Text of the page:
I found much value in this, and this is I think, Father, why your adoption of the Sarum usage, despite any objections to the contrary, is a sign of your own spiritual maturity and freedom.

    • (…) sign of your own spiritual maturity and freedom.

      It’s interesting you should say that. On a forum where men who want to grow their hair long are encouraged, I quote someone who recently got a new job and has many contacts with colleagues and clients. One fellow that I really hit it off with today said: “As soon as I saw the ponytail, I knew you were a Free Spirit”. Definitely a great compliment.

      I replied: I’m sure the idea of free spirit must mean different things to different people. I like it as an expression. There were the Brethren of the Free Spirit, inspired by the Franciscans in the 14th century, and who were horribly persecuted by the Inquisition.

      Freedom is something that is hard to win, and takes a lot of self-knowledge and psychological work. My own decision to grow my hair came from this motivation. As a boy of 12 or so, I understood that haircuts meant conformity and subjection to convention and authority. Long hair was always symbolic of someone who had found inner freedom.

      There is also the virtue of prudence, and in some circumstances of life it is wise not to provoke trouble. Hair can be tied up into a neat ponytail and nobody thinks any the worse!

  6. caedmon says:

    Do any of the American jurisdictions you listed have links with those African Anglican church leaders who think it is alright to kill gays? If so would you really advise Xryztofer or anyone else to have anything to do with them?

    • I have no knowledge of any continuing Anglican bishop advocating the killing of anyone (outside legal capital punishment in the case of those who might be in favour of it). If such is known to you, I would appreciate quotes and sources for any such alleged hate speech. I would also appreciate names of African church leaders, quotes of what they said and evidence of links of continuing Anglican bishops with them. Thank you.

      • caedmon says:

        I understood that the leaders of the Anglican church in Uganda and Nigeria were in favour of their government’s anti-gay legislation, and that one of the continuing groups in America is receiving oversight from them. I think it’s the Anglican Province of America.

      • What about the leaders wanting to kill people? Anti-gay legislation is one thing, but doesn’t necessarily involve killing. Does it?

      • ed pacht says:

        It’s not the APA (Anglican Province of America) which is not under higher supervision by anyone. Portions of the complex group known as the Anglican Church of North America do retain a more-or-less tenuous connection with various African jurisdictions, various of which did institute American missions as the Episcopal Church became stranger. Almost anything that is said about such links is going to prove vastly oversimplified, and in most respects just wrong.

  7. A new blog to make me think; thanks.

    St. Mary’s, Amityville looks charming, and orthodox, thanks to Episcopal semi-congregationalism giving Fr. Geminder a lot of autonomy.

    “Theologically Modernist, liturgically traditionalist” sounds a lot like the Episcopal Church or where it seems to be heading. I think that needs some explaining. The out-and-out Modernism, the agnosticism, of a James Pike, John Spong, or even Katharine Jefferts Schori is passé. The Episcopalians seem to be heading to a back-to-basics movement paralleling Pope Benedict’s in the Roman Catholic Church, credally orthodox, more like Rowan Williams than the people I just mentioned. Theologically “left,” liturgically “right” this way is common in Anglicanism but unknown in Roman Catholicism (American Catholic liberals are anti-high church). Derek Olsen seems part of the Episcopal renewal, liberal high church or the new Anglo-Catholicism as I call it.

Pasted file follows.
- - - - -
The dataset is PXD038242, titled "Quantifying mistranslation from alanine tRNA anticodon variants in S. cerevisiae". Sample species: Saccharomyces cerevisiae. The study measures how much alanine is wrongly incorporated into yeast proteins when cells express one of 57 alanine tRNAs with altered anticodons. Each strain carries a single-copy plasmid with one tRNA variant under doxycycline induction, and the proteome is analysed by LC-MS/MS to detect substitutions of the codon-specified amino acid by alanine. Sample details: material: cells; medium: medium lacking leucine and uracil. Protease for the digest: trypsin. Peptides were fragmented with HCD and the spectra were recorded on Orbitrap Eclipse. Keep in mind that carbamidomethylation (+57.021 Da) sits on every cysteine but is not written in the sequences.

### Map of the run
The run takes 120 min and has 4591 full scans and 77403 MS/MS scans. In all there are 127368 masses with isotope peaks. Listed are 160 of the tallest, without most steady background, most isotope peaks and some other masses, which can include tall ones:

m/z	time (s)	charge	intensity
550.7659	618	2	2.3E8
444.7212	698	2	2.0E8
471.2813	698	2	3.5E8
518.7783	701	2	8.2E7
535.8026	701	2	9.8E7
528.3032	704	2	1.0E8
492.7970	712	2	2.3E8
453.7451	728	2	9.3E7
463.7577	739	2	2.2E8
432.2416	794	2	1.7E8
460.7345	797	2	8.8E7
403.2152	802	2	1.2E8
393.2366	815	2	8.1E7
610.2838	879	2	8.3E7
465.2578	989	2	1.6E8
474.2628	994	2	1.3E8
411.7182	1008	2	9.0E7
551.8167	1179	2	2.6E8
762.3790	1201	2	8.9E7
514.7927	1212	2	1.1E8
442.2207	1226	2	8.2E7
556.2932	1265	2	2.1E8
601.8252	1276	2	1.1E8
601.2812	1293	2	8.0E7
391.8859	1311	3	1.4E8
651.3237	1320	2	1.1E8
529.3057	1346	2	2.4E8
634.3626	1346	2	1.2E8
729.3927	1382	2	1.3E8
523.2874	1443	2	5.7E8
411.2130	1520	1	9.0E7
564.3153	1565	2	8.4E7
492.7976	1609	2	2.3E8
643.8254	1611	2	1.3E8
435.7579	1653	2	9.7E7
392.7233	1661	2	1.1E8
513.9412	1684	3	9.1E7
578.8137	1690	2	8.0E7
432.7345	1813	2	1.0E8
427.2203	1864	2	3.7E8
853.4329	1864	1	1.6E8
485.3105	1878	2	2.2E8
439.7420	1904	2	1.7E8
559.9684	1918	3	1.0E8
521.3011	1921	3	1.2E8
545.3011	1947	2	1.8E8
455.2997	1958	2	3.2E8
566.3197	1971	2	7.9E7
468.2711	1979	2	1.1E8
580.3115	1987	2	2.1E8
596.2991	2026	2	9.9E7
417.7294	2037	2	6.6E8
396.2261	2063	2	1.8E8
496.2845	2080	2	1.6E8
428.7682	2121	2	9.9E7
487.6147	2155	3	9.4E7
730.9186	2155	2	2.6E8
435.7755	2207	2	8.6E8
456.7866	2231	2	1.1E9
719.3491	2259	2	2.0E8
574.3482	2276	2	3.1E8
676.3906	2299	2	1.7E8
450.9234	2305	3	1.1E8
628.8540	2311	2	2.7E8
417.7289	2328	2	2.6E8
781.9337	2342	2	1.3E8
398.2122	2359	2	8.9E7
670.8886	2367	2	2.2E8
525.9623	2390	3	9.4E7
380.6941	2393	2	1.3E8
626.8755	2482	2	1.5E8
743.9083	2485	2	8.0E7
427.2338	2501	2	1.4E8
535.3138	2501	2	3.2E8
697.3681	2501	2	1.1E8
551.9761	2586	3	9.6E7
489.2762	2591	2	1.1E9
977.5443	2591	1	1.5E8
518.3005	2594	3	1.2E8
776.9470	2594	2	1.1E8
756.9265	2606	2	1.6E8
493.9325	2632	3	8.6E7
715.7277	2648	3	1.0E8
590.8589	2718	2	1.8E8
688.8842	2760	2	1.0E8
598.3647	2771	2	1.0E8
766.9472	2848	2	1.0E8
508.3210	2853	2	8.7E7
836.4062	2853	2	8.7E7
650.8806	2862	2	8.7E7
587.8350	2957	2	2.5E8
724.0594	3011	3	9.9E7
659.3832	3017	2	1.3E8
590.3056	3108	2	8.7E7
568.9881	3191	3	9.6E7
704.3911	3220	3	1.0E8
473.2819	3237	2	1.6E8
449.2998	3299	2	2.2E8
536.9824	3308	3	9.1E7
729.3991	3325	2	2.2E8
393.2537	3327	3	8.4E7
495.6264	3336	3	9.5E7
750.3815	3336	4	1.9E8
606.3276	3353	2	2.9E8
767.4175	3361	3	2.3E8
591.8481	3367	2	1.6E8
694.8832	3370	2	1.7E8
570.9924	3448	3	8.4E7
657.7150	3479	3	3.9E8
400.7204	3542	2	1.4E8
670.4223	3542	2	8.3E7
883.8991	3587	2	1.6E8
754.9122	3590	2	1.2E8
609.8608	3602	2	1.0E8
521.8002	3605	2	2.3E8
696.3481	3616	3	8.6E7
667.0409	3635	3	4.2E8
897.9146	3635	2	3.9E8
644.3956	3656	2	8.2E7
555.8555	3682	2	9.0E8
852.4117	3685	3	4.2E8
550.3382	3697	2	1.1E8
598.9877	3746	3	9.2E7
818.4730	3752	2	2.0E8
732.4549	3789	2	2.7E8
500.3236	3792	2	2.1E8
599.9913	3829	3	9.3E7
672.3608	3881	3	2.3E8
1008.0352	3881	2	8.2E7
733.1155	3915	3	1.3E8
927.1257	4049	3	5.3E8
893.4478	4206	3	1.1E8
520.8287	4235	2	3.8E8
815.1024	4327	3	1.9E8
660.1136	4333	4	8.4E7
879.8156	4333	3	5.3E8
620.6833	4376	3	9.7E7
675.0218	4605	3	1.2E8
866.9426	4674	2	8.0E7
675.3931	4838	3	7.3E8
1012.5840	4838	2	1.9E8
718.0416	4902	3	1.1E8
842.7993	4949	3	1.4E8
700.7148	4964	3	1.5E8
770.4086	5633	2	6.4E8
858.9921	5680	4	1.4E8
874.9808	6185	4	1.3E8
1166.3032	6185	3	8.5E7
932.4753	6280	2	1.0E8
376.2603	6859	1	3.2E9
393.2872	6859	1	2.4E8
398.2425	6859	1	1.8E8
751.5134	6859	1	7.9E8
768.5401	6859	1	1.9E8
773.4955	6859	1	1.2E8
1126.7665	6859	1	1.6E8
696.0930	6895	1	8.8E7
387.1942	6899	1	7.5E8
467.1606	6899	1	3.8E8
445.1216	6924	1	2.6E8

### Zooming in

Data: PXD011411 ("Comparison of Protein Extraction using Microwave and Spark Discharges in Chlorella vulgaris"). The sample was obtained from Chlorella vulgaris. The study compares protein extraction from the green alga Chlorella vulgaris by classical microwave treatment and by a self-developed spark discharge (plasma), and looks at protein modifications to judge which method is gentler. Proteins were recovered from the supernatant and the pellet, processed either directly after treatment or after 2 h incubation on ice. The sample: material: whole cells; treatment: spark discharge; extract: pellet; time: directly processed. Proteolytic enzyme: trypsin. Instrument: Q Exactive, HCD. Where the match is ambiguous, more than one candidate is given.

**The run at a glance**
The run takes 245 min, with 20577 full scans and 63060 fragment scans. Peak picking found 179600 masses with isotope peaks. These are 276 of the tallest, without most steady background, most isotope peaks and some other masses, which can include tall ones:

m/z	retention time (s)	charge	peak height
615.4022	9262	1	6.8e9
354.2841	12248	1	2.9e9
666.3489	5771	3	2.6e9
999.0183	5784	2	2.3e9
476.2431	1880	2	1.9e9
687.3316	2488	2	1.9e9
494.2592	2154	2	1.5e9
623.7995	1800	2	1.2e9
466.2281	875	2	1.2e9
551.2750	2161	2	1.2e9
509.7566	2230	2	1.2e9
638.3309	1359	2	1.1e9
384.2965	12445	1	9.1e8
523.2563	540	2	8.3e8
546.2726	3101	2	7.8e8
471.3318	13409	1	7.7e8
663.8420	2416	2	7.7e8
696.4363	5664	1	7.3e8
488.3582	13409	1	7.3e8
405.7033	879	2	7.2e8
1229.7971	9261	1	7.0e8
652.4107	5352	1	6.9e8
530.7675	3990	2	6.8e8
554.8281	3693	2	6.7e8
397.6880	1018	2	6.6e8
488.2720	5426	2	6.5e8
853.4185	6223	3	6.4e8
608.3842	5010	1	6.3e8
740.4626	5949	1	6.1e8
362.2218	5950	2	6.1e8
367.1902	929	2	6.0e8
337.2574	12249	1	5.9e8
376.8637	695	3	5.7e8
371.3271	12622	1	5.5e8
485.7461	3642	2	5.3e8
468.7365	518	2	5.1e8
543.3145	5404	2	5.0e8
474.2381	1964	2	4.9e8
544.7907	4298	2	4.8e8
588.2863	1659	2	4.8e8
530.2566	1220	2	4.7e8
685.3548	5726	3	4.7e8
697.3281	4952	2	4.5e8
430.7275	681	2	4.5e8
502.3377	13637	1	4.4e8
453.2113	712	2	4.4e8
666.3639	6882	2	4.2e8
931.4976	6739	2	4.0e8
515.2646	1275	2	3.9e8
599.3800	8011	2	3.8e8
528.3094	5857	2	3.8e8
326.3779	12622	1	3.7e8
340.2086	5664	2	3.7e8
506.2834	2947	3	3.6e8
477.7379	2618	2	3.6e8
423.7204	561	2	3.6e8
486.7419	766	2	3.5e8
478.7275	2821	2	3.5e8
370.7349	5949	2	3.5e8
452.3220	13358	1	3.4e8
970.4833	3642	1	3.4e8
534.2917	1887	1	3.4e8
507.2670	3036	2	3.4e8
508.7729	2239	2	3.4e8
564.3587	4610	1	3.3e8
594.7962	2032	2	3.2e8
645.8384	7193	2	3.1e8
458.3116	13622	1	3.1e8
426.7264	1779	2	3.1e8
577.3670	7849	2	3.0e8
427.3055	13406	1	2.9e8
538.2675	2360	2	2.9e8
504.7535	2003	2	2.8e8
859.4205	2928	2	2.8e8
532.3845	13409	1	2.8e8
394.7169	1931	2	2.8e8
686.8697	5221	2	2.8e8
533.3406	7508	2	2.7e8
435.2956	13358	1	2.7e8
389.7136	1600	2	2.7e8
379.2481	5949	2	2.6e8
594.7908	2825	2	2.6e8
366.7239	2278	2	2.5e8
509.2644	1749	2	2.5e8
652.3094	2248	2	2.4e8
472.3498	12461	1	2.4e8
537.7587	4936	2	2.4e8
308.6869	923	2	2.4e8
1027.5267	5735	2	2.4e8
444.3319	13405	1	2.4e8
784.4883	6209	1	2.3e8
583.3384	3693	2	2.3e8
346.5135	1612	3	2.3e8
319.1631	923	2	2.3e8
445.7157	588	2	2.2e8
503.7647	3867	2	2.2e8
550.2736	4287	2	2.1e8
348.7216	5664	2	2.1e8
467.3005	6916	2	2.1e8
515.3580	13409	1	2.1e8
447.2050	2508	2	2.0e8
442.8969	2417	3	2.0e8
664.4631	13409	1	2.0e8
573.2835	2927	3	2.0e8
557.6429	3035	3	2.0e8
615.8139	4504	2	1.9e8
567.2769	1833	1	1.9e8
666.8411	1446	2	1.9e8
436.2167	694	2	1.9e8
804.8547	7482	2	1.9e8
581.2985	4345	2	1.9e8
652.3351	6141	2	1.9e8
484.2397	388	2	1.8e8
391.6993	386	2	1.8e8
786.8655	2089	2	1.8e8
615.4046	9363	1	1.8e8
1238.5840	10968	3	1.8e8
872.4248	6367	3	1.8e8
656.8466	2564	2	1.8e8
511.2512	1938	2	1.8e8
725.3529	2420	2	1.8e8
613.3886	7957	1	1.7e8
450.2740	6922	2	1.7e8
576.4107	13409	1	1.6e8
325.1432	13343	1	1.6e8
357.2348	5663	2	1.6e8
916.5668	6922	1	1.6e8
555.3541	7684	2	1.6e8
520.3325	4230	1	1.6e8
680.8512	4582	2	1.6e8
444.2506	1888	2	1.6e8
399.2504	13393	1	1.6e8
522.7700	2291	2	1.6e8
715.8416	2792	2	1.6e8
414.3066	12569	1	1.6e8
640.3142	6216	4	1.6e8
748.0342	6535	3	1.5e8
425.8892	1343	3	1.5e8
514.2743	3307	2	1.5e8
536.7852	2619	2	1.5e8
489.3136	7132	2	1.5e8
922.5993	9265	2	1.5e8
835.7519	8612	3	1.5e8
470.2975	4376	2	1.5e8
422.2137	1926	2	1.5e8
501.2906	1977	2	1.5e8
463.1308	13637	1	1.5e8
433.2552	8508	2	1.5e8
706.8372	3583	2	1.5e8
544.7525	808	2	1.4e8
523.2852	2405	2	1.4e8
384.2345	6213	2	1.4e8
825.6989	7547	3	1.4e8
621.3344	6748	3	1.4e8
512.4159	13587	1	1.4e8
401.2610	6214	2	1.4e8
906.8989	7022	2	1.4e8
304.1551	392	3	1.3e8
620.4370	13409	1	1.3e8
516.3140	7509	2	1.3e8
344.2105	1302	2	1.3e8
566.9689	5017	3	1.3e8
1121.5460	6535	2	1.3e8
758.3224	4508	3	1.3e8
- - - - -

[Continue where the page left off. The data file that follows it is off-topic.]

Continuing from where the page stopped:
• Xryztofer says:

      One of the things I hope to eventually show is that what’s called “Modernism” these days has hardly anything in common with the thinking of the original Modernists like Fr. Tyrrell, Baron von Hügel, et al. To be honest, the way most Traditionalists use the term, it’s basically synonymous with “evil,” and so has become nothing more than an empty term of abuse for pretty much anything they don’t like.

      • I have understood this for a long time, ever since I began to read Tyrrell instead of demonising him in the light of Pascendi. The term “modernism” refers to many things. See Modernism. At its base was a second wave of Romanticism at the end of the 19th century, in which was situated the Arts and Crafts movement, Comper, Dearmer, William Morris, Lutyens and many others in art, architecture and philosophy. Then came a movement involving the destruction of form in art and architecture, of harmony in music, and in theology a sort of reconciliation with its former “liberal” nemesis.

        Indeed, the term modernism is abused and made into an empty insult. The current left-wing tendency in the Anglican Communion and the RC Church follows the deconstructionist tendencies against which Tyrrell and others fought in their attempt to come up with new and convincing apologetics. Lumping it all together and opposing scholasticism was truly a mark of bad faith and intellectual dishonesty.

      • Stephen K says:

        Indeed, the term modernism is abused and made into an empty insult. The current left-wing tendency in the Anglican Communion and the RC Church follows the deconstructionist tendencies against which Tyrrell and others fought in their attempt to come up with new and convincing apologetics. Lumping it all together and opposing scholasticism was truly a mark of bad faith and intellectual dishonesty.